Holding: Dismissal based on SLUSA preclusion affirmed.
The U.S. Court of Appeals for the Ninth Circuit has been busy over the past few weeks.
(1) In the Apollo Group case, the court reinstated the $277.5 million verdict obtained by the company's investors. The trial court, in a post-verdict decision, had found that the investors failed to prove loss causation. In particular, the court concluded that the two analyst reports relied upon by the plaintiffs as "corrective disclosures" that led to a stock price decline "did not provide any new, fraud-revealing analysis." Although The 10b-5 Daily suggested that the trial court's decision could lead to an interesting appeal, the actual opinion is quite anticlimactic. In an unpublished memorandum, the court simply held that "the jury could have reasonably found that the [analyst] reports following various newspaper articles were ‘corrective disclosures’ providing additional or more authoritative fraud-related information that deflated the stock price." The D&O Diary has extensive coverage, including a guest commentary.
(2) In In re Cutera Sec. Litig., 2010 WL 2595281 (9th Cir. June 30, 2010), the court joined all of the other circuits that have considered the issue (Fifth, Sixth, and Eleventh) in finding that the PSLRA's safe harbor for forward-looking statements "is written in the disjunctive as to each subpart." As a result, the "defendant's state of mind is not relevant" in determining whether a forward-looking statement is protected from liability because it is accompanied by "sufficient cautionary language." Over the years, The 10b-5 Daily has posted frequently on this issue (most recently here).
(3) Many commentators believed that the U.S. Supreme Court would grant cert in the Trainer Wortham case to address the running of the statute of limitations for securities fraud. As it turned out, the Court took the Merck case instead and issued a decision earlier this year. The Court then remanded the Trainer Wortham case for reconsideration. Back in the Ninth Circuit, in Betz v. Trainer Wortham & Co., Inc., 2010 WL 2674442 (9th Cir. July 7, 2010), the court has decided that it would be better for the district court to consider the statute of limitations issue in the first (or, more accurately, second) instance.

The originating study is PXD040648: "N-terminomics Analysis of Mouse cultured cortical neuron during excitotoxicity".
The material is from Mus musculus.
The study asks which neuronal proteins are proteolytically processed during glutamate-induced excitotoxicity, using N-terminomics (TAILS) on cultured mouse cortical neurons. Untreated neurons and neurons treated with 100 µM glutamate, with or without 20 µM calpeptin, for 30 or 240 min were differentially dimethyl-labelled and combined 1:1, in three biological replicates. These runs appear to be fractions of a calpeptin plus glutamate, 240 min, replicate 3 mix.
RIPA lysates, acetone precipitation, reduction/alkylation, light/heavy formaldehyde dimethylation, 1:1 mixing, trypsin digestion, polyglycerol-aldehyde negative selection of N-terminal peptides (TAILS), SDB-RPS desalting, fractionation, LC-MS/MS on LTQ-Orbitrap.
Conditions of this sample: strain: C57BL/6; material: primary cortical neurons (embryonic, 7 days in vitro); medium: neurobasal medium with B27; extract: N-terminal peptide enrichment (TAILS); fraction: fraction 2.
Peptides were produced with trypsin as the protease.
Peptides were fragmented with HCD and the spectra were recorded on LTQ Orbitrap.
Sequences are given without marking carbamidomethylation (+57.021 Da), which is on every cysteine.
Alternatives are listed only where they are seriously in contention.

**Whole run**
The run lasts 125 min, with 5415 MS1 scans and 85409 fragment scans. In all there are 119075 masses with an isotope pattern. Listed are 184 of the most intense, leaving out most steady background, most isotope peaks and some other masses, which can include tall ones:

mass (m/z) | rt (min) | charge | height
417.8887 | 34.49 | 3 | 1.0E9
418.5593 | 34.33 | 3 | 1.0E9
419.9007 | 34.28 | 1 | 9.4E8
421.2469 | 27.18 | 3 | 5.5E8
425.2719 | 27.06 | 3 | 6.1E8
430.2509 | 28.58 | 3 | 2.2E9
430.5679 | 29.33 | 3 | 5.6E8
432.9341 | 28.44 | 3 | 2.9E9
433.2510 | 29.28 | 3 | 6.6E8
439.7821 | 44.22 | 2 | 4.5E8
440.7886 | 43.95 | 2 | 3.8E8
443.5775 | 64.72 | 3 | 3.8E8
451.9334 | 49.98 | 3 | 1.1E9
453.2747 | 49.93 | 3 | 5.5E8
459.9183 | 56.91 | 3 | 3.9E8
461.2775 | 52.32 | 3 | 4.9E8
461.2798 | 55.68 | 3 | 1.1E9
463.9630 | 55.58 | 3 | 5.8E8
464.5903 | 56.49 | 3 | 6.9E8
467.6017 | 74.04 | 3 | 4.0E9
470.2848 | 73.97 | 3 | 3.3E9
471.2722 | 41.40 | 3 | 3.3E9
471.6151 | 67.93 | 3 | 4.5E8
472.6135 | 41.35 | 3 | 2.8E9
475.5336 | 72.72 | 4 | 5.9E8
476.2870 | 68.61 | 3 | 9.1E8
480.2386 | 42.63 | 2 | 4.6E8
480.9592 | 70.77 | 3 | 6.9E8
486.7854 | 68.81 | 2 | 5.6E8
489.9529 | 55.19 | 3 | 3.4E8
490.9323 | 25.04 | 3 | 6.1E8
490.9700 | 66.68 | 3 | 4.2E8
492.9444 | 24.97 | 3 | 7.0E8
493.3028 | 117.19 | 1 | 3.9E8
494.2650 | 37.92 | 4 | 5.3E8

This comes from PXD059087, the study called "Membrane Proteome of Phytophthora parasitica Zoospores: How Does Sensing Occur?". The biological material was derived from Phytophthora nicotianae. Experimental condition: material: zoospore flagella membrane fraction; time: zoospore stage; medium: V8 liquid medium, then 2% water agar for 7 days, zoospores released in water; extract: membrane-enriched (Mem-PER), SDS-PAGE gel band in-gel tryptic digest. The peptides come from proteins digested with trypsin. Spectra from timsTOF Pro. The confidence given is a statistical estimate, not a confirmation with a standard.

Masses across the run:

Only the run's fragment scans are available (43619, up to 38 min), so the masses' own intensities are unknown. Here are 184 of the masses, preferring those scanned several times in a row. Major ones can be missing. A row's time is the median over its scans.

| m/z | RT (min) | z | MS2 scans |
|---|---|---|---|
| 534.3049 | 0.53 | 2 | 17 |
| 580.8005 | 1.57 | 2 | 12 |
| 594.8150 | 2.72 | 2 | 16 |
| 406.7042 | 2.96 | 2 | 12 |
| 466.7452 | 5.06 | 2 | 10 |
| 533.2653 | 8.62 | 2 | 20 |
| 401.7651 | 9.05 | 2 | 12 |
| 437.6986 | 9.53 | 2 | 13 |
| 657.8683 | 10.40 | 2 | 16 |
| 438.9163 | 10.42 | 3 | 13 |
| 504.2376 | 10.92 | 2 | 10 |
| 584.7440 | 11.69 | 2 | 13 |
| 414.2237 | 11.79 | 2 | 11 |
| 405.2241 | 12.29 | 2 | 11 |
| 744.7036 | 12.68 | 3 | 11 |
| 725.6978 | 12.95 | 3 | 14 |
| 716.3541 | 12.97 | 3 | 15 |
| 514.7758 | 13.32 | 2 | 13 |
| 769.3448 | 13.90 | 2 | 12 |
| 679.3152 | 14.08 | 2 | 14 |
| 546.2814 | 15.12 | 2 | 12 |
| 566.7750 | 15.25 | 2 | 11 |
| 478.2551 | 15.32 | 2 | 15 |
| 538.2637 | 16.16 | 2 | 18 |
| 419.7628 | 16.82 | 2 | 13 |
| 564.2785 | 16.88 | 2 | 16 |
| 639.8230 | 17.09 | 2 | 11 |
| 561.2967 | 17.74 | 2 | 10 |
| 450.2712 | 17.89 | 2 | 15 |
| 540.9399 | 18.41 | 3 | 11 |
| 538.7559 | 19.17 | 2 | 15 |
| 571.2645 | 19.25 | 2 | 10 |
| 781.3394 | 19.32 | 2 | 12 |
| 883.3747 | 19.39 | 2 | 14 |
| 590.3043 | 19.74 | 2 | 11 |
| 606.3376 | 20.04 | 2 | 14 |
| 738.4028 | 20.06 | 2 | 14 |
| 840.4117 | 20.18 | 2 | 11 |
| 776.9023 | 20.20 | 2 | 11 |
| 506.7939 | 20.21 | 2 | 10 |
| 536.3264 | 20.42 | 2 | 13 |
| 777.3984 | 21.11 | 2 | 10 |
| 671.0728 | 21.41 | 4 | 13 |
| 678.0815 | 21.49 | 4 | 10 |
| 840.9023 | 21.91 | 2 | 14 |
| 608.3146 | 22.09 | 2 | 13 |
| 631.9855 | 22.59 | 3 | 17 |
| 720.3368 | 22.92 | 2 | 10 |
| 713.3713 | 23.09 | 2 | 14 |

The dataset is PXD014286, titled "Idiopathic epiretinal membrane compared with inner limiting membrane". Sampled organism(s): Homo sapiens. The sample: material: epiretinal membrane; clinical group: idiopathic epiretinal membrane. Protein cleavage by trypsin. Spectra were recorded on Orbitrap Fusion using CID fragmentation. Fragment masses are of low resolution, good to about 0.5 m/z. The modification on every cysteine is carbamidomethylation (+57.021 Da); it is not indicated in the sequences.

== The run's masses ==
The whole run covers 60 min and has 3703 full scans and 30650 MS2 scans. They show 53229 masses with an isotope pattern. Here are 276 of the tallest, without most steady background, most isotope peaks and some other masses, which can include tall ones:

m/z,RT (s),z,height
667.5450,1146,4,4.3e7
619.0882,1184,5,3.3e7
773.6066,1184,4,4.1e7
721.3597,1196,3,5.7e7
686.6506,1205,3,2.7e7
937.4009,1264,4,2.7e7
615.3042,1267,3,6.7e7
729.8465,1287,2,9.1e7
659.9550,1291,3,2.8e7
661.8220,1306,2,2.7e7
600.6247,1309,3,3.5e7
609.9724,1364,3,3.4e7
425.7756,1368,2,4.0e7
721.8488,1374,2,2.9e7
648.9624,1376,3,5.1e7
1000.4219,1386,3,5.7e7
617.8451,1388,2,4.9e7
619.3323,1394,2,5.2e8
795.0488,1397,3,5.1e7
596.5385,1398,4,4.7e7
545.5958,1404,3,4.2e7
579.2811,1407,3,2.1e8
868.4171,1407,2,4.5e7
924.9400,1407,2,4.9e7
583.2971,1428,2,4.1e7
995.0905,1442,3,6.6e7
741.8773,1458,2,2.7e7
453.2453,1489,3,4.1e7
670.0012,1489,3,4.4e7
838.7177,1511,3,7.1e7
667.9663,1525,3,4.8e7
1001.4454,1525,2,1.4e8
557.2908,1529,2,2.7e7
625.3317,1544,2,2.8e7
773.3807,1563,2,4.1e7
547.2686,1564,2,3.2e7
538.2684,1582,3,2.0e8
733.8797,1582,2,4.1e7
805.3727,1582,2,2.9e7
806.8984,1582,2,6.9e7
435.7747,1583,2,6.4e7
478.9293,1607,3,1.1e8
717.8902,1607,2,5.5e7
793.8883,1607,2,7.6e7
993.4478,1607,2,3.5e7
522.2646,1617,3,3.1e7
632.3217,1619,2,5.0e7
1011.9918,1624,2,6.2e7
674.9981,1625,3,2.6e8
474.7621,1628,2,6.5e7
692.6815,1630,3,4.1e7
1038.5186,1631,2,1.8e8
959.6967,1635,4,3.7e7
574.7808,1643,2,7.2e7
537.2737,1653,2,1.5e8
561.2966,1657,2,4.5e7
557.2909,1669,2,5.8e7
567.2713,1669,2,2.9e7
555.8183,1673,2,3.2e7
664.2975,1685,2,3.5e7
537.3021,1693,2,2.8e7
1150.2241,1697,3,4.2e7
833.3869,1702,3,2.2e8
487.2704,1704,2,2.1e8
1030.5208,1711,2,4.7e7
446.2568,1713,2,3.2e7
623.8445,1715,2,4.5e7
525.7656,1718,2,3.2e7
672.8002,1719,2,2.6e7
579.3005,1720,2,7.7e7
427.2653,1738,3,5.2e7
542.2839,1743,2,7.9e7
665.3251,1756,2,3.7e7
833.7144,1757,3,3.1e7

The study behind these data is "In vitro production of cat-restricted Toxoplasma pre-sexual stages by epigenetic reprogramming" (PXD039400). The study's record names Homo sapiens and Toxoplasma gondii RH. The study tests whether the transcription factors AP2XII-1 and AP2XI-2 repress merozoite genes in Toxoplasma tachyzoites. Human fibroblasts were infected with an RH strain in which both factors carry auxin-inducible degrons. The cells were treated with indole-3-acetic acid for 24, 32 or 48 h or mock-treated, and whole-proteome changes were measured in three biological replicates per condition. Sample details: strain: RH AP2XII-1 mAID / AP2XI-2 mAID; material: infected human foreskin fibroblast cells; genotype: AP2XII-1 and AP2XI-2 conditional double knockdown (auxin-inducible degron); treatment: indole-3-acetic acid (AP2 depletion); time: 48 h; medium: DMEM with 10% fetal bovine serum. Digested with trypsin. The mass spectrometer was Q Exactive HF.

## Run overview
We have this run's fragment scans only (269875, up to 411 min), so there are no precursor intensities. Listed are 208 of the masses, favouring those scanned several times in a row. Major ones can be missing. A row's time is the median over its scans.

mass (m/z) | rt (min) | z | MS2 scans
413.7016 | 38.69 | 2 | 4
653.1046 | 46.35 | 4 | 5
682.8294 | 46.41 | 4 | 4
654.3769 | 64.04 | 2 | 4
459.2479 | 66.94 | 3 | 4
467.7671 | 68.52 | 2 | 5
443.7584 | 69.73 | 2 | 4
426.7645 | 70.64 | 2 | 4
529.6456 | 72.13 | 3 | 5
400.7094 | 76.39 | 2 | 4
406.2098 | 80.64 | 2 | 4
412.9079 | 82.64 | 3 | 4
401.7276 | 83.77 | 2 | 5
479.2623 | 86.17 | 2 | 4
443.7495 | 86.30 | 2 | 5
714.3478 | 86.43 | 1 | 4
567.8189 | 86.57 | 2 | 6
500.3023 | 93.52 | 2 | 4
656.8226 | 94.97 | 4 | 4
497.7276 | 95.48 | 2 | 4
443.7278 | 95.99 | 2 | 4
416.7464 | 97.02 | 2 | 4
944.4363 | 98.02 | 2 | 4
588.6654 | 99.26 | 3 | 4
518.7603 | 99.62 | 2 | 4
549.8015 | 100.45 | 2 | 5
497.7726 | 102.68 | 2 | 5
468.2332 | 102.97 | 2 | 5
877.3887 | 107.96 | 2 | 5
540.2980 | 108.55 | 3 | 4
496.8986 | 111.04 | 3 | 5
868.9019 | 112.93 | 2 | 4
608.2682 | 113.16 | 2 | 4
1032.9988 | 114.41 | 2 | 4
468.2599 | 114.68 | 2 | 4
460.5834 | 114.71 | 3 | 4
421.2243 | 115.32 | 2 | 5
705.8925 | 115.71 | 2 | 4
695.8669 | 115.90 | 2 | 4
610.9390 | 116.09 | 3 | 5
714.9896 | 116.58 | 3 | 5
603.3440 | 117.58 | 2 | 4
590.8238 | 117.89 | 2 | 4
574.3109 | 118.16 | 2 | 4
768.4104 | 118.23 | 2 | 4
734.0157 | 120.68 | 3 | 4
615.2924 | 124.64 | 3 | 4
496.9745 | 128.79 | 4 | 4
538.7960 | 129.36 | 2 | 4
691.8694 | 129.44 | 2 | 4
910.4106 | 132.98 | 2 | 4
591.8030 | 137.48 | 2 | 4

The author of The 10b-5 Daily, Lyle Roberts (Dewey & LeBoeuf), is moderating a Practicing Law Institute audio webcast on the U.S. Supreme Court's recent National Australia Bank decision. The webcast will take place on Friday, July 9 at 1 p.m. ET and CLE credit is available. Click here to register.
In what is shaping up to be a blockbuster term for securities litigation cases, the U.S. Supreme Court will address the issue of primary liability.
On Monday, the Court granted cert (over the objection of the government) in the Janus Capital Group v. First Derivative Traders case. In Janus, the Fourth Circuit found that to establish primary liability it is sufficient for a plaintiff to adequately allege (a) the defendant "participated" in the making of a false statement, and (b) "interested investors would have known that the defendant was responsible for the statement at the time it was made, even if the statement on its face is not directly attributable to the defendant." The defendants argued in their cert peition, apparently with some success, that both prongs of this holding created or exacerbated circuit splits.